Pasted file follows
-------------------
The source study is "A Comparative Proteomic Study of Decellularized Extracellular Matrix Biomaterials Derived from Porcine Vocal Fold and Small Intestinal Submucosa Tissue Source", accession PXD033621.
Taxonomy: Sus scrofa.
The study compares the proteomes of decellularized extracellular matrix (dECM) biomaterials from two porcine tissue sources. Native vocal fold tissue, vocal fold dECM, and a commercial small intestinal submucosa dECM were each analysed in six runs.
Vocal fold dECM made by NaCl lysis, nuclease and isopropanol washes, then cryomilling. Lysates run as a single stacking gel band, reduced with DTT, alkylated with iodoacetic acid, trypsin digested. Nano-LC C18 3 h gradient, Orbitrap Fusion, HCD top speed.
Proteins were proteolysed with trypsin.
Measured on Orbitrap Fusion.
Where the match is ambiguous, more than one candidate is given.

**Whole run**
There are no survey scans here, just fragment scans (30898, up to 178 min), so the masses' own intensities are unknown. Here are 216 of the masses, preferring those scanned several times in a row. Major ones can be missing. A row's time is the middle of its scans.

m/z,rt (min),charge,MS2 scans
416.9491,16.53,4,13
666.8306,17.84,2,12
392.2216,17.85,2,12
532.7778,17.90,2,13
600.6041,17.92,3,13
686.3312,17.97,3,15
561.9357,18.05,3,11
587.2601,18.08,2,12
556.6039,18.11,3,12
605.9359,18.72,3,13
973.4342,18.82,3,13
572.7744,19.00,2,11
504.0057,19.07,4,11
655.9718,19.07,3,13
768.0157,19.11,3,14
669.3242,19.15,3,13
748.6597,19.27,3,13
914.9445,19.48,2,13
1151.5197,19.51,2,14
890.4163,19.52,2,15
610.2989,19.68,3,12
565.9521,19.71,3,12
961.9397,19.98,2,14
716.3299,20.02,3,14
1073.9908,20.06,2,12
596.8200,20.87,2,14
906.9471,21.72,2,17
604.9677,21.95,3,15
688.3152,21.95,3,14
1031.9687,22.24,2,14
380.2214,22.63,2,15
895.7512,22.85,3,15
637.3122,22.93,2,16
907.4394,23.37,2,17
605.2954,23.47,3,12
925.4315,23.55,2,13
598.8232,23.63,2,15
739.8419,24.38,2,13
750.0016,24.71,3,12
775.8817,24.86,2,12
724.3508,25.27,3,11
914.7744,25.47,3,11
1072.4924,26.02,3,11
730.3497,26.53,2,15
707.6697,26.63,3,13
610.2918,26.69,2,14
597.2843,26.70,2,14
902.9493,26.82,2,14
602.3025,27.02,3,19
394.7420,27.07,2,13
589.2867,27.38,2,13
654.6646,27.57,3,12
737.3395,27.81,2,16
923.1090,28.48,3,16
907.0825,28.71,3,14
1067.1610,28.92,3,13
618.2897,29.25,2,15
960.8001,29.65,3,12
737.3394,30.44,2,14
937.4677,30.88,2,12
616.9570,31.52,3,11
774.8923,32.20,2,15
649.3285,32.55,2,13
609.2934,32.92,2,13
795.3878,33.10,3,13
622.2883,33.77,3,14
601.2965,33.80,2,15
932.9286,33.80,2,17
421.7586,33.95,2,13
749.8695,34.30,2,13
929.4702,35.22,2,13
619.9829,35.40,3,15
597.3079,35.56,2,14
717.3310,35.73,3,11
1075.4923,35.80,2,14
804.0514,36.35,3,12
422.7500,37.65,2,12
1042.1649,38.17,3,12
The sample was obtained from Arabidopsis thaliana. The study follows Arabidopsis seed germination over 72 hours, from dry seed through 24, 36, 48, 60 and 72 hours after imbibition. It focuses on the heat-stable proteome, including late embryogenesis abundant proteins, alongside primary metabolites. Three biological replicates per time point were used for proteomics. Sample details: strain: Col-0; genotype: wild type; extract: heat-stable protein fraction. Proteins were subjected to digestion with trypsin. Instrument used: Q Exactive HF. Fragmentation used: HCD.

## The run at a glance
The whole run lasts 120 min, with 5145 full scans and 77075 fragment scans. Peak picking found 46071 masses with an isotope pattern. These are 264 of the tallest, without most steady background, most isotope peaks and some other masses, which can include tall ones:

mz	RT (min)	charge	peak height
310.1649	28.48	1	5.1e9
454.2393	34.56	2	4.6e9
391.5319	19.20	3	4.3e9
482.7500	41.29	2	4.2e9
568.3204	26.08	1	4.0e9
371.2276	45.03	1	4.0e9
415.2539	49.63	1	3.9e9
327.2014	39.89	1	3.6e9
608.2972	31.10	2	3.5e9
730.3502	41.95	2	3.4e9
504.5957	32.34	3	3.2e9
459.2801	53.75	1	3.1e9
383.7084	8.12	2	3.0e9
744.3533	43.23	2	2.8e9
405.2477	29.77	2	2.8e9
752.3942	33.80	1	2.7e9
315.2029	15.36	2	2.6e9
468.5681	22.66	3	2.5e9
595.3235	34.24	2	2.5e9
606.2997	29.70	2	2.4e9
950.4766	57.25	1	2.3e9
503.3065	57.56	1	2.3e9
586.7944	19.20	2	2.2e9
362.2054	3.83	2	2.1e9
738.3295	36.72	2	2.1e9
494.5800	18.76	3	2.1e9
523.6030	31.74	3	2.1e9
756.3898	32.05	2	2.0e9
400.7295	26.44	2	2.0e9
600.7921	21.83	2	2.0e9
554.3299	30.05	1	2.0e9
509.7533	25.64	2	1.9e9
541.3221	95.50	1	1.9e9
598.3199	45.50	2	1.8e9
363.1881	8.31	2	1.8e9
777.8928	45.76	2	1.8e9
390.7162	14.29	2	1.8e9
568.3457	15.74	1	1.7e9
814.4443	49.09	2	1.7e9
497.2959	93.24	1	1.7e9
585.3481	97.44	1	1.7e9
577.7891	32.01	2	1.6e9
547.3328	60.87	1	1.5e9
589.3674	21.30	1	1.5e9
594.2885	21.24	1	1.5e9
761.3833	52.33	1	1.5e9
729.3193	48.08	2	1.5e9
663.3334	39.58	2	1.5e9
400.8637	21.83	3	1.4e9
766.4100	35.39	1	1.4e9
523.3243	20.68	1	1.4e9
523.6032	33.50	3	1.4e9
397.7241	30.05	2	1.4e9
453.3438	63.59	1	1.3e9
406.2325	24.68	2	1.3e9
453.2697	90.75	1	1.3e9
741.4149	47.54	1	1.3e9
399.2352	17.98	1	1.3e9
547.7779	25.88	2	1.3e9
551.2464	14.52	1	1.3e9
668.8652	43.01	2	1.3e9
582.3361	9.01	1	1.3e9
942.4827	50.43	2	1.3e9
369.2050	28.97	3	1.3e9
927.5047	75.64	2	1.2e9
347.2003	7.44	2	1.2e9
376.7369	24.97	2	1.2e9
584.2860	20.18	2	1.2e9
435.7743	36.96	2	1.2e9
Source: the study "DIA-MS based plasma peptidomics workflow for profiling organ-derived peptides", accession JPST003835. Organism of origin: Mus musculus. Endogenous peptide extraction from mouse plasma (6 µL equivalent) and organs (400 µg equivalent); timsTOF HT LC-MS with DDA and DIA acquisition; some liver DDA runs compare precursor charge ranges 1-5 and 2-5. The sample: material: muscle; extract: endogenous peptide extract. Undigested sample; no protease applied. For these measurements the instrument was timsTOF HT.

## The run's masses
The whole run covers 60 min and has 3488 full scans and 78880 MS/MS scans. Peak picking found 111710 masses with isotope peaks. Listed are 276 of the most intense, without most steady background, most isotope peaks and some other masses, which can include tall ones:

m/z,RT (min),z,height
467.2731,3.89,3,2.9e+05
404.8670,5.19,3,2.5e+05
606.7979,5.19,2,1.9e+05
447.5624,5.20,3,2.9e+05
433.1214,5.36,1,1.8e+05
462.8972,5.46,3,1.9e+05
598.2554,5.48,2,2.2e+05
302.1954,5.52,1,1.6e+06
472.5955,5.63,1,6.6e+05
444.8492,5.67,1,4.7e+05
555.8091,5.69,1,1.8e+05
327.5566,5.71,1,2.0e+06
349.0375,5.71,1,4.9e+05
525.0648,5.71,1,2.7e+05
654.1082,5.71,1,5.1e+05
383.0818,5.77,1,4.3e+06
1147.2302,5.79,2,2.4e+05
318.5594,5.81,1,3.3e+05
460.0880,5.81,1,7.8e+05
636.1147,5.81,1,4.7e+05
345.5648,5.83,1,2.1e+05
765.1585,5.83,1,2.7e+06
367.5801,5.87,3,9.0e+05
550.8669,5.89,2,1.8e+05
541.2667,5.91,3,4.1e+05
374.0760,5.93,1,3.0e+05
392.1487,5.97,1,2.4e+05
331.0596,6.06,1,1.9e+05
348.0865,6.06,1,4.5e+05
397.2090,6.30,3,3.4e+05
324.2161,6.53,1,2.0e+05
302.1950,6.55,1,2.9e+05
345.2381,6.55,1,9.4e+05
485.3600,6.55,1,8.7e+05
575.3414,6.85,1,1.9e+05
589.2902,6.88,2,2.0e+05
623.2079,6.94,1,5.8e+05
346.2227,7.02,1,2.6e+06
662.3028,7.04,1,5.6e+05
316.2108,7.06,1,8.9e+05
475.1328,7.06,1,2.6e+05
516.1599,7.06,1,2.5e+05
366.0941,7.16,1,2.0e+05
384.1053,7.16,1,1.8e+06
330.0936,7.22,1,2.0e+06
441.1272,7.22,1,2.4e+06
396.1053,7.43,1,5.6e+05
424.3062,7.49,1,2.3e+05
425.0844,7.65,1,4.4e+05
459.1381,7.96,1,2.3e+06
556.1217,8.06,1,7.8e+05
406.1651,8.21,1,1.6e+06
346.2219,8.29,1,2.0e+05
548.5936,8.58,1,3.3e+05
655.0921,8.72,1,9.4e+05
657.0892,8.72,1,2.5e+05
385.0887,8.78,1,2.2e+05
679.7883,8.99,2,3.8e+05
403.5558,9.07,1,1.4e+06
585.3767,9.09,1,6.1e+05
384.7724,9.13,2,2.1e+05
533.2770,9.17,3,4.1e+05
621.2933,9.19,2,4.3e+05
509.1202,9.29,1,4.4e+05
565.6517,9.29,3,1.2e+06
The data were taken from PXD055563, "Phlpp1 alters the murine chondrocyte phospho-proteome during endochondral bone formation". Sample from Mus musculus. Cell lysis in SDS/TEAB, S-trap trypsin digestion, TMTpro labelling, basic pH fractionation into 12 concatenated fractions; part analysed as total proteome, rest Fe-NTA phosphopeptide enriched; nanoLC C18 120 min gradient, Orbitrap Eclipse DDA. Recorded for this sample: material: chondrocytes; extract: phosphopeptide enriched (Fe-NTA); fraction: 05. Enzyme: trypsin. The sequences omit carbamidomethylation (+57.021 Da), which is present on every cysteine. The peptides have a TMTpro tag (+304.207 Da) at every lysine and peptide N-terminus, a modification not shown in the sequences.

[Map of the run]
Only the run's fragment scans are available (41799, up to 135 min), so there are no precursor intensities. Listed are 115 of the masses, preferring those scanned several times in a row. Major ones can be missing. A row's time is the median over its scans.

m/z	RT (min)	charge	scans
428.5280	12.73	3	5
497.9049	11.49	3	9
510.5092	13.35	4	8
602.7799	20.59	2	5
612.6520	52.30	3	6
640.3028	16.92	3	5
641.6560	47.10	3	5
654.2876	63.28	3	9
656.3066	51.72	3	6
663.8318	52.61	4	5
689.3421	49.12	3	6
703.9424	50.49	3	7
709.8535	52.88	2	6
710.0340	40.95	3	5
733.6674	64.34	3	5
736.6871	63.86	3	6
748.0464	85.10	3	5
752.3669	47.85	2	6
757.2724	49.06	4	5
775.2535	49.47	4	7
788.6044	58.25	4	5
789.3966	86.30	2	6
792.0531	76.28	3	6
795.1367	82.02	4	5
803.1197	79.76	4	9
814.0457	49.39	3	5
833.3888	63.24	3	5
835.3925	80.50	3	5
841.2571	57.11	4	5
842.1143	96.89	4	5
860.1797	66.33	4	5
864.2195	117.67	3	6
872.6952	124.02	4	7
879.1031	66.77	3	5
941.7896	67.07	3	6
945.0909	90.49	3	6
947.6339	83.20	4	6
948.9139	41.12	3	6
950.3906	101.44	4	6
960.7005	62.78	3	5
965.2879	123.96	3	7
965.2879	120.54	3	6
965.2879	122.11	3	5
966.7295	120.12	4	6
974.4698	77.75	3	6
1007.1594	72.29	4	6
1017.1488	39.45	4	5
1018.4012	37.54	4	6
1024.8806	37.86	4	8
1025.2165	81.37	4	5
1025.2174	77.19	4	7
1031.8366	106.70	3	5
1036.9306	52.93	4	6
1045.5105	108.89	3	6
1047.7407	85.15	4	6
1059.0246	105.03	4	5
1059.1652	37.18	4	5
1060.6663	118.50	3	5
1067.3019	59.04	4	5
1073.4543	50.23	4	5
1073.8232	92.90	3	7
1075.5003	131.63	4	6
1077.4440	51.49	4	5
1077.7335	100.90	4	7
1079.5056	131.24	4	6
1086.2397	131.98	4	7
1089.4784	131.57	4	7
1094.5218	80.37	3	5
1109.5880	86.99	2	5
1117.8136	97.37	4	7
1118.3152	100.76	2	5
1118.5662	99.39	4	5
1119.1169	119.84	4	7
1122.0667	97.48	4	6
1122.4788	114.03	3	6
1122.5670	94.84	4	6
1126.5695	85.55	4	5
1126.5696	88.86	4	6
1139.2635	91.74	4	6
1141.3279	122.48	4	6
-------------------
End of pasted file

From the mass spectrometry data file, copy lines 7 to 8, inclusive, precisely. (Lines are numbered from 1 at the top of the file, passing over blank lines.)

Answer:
Where the match is ambiguous, more than one candidate is given.

**Whole run**